Doctor of Philosophy in Food Science (PhD)
The effect of native microflora on the growth of Listeria monocytogenes in soft-ripened raw milk cheeses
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Novel physiological and genetic factors associated with the survival of Listeria monocytogenes in the food-processing continuum were investigated, with an emphasis on its cold-growth ability. Food-related L. monocytogenes strains (n=166) were sequenced and subsequently evaluated on their ability to tolerate cold (4°C), salt (6% NaCl, 25°C), acid (pH 5, 25°C), and desiccation (33% RH, 20°C) stress. Stress tolerances were associated with serotype, clonal complex, full-length inlA profiles, and plasmid harbourage. Notably, strains possessing full length inlA (as opposed to a truncated version) exhibited significantly (p1,000-fold) of differentially expressed (e.g., >2-fold, p
Consumption of alfalfa sprouts has increased worldwide due to the nutritional value and health benefits of sprouts. However, alfalfa sprouts contaminated with Salmonella enterica (S. enterica) have been the source of many foodborne outbreaks in Europe and North America. Antimicrobial treatments for sprouted seeds are recommended by the Canadian Food Inspection Agency but the influence of different antimicrobial sanitation seed treatments on the behaviour of S. enterica during seed germination remains unclear. The goals of this study were (1) to investigate the ability of S. enterica to grow on sprouting alfalfa seeds after three different sanitation seed treatments to reduce microbial load, and (2) to understand how colonization by S. enterica and different antimicrobial treatments affect metabolites released by sprouting alfalfa seed.Alfalfa seeds inoculated with five strains of S. enterica were subject to three different seed treatments: (1) sodium hypochlorite (NaClO), (2) hydrogen peroxide (H₂O₂), and (3) an organic treatment involving a hot water dip, treatment with H₂O₂ and acetic acid. The disinfected seeds were sprouted to identify the growth characteristics of S. enterica after sanitation stress (n = 3). The populations of all five S. enterica strains which were present at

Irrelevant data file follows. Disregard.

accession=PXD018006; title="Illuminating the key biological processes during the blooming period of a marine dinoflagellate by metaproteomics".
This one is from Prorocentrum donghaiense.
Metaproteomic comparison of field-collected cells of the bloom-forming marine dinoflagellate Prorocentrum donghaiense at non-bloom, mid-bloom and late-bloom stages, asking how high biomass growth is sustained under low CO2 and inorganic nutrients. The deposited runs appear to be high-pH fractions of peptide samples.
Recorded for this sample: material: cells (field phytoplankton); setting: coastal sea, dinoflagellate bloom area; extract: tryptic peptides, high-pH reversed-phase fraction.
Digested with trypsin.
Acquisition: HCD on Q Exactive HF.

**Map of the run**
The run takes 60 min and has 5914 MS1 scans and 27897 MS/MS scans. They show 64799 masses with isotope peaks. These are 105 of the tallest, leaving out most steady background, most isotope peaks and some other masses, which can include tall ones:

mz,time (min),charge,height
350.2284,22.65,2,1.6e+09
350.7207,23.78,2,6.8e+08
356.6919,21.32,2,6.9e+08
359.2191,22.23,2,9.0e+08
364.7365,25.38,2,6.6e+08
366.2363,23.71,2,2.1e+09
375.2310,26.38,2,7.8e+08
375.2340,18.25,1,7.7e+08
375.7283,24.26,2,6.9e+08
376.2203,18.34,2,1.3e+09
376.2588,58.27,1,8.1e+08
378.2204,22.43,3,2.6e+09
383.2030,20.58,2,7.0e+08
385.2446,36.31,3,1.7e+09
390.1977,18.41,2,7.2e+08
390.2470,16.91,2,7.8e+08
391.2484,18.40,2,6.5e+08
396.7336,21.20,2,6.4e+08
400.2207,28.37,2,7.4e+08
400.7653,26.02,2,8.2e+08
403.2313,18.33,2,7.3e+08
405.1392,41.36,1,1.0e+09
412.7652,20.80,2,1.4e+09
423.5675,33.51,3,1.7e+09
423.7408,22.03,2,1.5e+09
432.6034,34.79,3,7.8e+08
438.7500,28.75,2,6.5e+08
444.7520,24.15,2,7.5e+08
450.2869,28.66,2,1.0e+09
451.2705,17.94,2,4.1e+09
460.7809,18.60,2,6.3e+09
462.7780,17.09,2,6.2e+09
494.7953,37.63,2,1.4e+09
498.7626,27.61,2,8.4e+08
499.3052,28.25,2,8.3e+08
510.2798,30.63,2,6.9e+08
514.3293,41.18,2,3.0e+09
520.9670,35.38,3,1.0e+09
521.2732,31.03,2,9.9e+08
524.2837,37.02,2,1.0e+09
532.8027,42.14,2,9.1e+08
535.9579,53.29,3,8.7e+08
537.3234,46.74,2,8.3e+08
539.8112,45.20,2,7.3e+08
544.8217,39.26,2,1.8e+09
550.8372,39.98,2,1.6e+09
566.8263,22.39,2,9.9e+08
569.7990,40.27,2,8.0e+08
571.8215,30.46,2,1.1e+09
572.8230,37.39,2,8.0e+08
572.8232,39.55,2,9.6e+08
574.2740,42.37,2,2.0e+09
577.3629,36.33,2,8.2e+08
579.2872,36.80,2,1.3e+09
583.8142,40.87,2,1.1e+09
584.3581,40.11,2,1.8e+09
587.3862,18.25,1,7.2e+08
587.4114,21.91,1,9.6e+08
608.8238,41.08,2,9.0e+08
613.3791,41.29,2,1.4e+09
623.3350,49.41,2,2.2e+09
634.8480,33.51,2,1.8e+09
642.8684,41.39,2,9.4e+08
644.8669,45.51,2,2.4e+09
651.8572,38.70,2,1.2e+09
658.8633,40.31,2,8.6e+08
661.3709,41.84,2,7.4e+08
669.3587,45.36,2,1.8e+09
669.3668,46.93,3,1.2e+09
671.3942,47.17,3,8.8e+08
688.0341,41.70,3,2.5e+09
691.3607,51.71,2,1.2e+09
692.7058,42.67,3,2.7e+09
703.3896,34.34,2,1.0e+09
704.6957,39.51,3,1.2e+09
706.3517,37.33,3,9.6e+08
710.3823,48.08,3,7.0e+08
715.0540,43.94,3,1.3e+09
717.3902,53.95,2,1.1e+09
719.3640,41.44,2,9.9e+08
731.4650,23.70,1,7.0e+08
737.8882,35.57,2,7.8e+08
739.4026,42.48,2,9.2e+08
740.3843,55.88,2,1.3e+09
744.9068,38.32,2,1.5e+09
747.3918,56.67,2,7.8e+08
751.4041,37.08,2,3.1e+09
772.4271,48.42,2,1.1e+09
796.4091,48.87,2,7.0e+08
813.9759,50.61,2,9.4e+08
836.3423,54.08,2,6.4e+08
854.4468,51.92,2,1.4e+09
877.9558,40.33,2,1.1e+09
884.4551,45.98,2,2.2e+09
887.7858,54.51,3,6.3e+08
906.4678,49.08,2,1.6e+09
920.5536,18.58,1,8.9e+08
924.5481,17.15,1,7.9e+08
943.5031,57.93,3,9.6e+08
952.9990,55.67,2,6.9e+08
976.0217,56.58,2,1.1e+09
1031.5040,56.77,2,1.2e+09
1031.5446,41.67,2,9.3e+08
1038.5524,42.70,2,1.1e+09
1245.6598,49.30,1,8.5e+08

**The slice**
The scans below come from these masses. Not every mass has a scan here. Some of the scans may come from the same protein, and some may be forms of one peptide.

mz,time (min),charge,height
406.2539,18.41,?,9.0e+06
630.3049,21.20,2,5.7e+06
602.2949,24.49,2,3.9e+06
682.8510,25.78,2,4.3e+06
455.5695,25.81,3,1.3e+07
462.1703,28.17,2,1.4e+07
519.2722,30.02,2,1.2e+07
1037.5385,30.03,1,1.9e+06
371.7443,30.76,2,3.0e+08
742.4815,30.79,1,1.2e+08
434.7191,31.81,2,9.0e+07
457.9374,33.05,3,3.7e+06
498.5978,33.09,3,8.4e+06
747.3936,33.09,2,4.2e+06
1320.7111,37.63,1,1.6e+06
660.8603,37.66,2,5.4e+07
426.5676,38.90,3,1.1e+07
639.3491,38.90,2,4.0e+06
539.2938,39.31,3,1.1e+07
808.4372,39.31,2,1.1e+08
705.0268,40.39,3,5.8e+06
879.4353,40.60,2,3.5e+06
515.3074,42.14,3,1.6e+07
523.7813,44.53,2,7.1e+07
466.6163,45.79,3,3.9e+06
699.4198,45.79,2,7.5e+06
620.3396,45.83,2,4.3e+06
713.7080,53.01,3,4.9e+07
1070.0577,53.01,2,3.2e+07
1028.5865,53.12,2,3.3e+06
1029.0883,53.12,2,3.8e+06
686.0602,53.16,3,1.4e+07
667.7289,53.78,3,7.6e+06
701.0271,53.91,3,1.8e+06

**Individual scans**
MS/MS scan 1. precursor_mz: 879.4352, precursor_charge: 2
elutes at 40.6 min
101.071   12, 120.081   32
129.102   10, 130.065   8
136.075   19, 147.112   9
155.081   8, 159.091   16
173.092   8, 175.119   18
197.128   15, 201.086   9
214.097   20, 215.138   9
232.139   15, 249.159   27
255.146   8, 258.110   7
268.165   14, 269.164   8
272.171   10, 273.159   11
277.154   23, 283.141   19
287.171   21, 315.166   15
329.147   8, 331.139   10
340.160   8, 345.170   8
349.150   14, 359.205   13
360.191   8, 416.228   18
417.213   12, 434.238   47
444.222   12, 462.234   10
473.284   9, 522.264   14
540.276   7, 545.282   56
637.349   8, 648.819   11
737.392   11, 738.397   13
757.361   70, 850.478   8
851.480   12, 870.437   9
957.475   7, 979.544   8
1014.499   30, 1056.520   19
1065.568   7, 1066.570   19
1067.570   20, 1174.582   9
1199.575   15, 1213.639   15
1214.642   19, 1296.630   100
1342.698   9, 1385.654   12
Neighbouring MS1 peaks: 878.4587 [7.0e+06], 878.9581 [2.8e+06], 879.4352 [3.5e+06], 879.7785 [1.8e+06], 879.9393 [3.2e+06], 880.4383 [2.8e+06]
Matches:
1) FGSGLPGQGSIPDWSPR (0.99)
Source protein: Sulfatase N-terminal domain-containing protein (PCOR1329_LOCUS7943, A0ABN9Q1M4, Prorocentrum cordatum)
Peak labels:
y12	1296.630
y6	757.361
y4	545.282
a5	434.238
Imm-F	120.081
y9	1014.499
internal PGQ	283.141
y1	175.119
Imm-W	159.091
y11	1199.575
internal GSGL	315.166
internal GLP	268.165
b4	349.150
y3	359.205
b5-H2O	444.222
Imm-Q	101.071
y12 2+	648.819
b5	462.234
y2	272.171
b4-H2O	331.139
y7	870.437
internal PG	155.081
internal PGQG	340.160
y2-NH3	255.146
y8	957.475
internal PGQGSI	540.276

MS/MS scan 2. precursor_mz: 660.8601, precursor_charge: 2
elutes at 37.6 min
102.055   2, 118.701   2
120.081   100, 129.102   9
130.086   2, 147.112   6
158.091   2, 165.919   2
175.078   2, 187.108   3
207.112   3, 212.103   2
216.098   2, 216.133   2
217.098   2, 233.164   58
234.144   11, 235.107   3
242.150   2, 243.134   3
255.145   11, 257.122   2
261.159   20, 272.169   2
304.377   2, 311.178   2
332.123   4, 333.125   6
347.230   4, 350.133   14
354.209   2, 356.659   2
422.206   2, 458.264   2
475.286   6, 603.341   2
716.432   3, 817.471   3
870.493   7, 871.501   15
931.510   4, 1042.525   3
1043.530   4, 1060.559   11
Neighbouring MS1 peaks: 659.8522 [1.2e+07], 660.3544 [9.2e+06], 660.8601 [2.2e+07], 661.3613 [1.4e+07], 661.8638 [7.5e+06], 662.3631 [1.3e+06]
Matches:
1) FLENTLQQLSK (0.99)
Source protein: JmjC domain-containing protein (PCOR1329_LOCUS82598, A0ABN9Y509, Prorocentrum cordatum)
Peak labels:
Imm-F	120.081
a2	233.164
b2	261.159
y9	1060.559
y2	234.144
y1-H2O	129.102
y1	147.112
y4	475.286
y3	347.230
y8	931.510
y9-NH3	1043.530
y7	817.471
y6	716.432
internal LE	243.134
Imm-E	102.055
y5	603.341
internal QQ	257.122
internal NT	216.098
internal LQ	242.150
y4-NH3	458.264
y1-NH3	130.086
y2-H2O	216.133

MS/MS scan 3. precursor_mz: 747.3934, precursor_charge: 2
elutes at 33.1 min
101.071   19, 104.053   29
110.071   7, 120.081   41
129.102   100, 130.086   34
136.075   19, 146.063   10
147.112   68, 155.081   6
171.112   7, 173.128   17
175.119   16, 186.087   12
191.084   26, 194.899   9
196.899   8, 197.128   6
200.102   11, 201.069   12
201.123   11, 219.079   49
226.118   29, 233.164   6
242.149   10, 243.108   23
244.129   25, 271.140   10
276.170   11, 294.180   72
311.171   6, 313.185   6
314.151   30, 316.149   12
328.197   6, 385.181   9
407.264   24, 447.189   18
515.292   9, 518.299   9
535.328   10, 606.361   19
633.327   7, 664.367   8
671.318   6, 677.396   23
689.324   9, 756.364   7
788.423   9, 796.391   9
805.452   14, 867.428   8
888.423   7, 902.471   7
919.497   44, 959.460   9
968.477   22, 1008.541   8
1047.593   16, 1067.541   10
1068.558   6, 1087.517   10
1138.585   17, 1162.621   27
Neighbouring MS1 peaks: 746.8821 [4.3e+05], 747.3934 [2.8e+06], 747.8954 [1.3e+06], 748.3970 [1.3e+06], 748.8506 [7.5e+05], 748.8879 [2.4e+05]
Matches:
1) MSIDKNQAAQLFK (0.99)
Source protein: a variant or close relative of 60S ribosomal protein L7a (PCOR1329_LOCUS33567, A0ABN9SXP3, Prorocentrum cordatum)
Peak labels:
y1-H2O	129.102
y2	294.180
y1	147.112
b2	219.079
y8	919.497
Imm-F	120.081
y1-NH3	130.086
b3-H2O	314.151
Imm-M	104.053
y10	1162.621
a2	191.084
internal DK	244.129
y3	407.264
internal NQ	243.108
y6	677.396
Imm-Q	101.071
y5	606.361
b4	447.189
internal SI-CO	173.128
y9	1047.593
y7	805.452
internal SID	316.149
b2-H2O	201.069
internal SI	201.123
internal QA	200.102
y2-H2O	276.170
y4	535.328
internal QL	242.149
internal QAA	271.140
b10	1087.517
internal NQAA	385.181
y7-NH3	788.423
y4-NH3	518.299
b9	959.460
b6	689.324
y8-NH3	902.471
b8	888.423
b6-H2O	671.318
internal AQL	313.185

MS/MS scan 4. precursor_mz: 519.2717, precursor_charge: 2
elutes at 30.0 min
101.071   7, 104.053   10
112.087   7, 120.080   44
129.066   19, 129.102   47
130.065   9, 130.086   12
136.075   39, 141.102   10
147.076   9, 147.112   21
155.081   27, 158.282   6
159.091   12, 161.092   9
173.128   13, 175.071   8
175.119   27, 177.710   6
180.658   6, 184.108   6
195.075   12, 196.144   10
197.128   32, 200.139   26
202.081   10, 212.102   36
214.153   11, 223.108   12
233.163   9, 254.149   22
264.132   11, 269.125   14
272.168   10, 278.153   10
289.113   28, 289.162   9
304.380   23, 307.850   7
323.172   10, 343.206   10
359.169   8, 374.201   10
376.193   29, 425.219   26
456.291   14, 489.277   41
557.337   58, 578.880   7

Cucumbers have been associated with recent Salmonella enterica (S.enterica) outbreaks. The ability of S. enterica to attach or internalize into produce may be a factor that make these produce items more likely to be sources of S. enterica contamination. The purpose of this study was to evaluate the survival capability of S. enterica on mini cucumbers and explore the factors contributing to the survival of this foodborne pathogen on the surface of cucumbers.Five strains of S. enterica representing different serotypes were individually inoculated onto mini cucumbers and subsequently incubated at 22 ± 2 °C for 8 days or at 4 ± 2 °C for 19 days respectively. Crystal violet assay was performed to quantify the biofilm formation and attachment capability based on the value of optical density at 595 nm of the destaining crystal violet at the specific interval time (0, 3, 6, 9, 12, 24, 48, 72, 96 hours). The phenotypic evaluation of red dry and rough (rdar) morphotype formation of S. enterica were conducted on Luria-Bertani (LB) agar complemented with Congo red (40 μg/mL) and Coomassie brilliant blue (20 μg/mL). The results suggested different S. enterica strains showed differential survival rates at both temperatures. S. Poona exhibited the strongest survival ability at 22 ± 2 °C with the highest Δlog CFU and maximum achieved density (Nmax) of 0.84 ± 0.01 and 6.72 ± 0.05, respectively. However, at 4 ± 2 °C, S. Enteritidis survived better compared with S. Poona due to the least cell density decrease of -0.91 ± 0.01 Δlog CFU and maximum achieved density of 6.04 ± 0.09. Besides, survival behaviors of S. enterica were found to be associated with biofilm formation ability and the biofilm ability differed among different strains. This means that biofilm formation contributes to the survival ability of S. enterica on mini cucumbers. Lastly, different strains exhibited specific morphotypes on Congo red agar, indicating that both curli and cellulose contribute to biofilm formation of S. enterica. Unique survival characteristics among S. enterica reveal that corresponding interventions need to be applied to eliminate contamination of produce with specific S. enterica strains.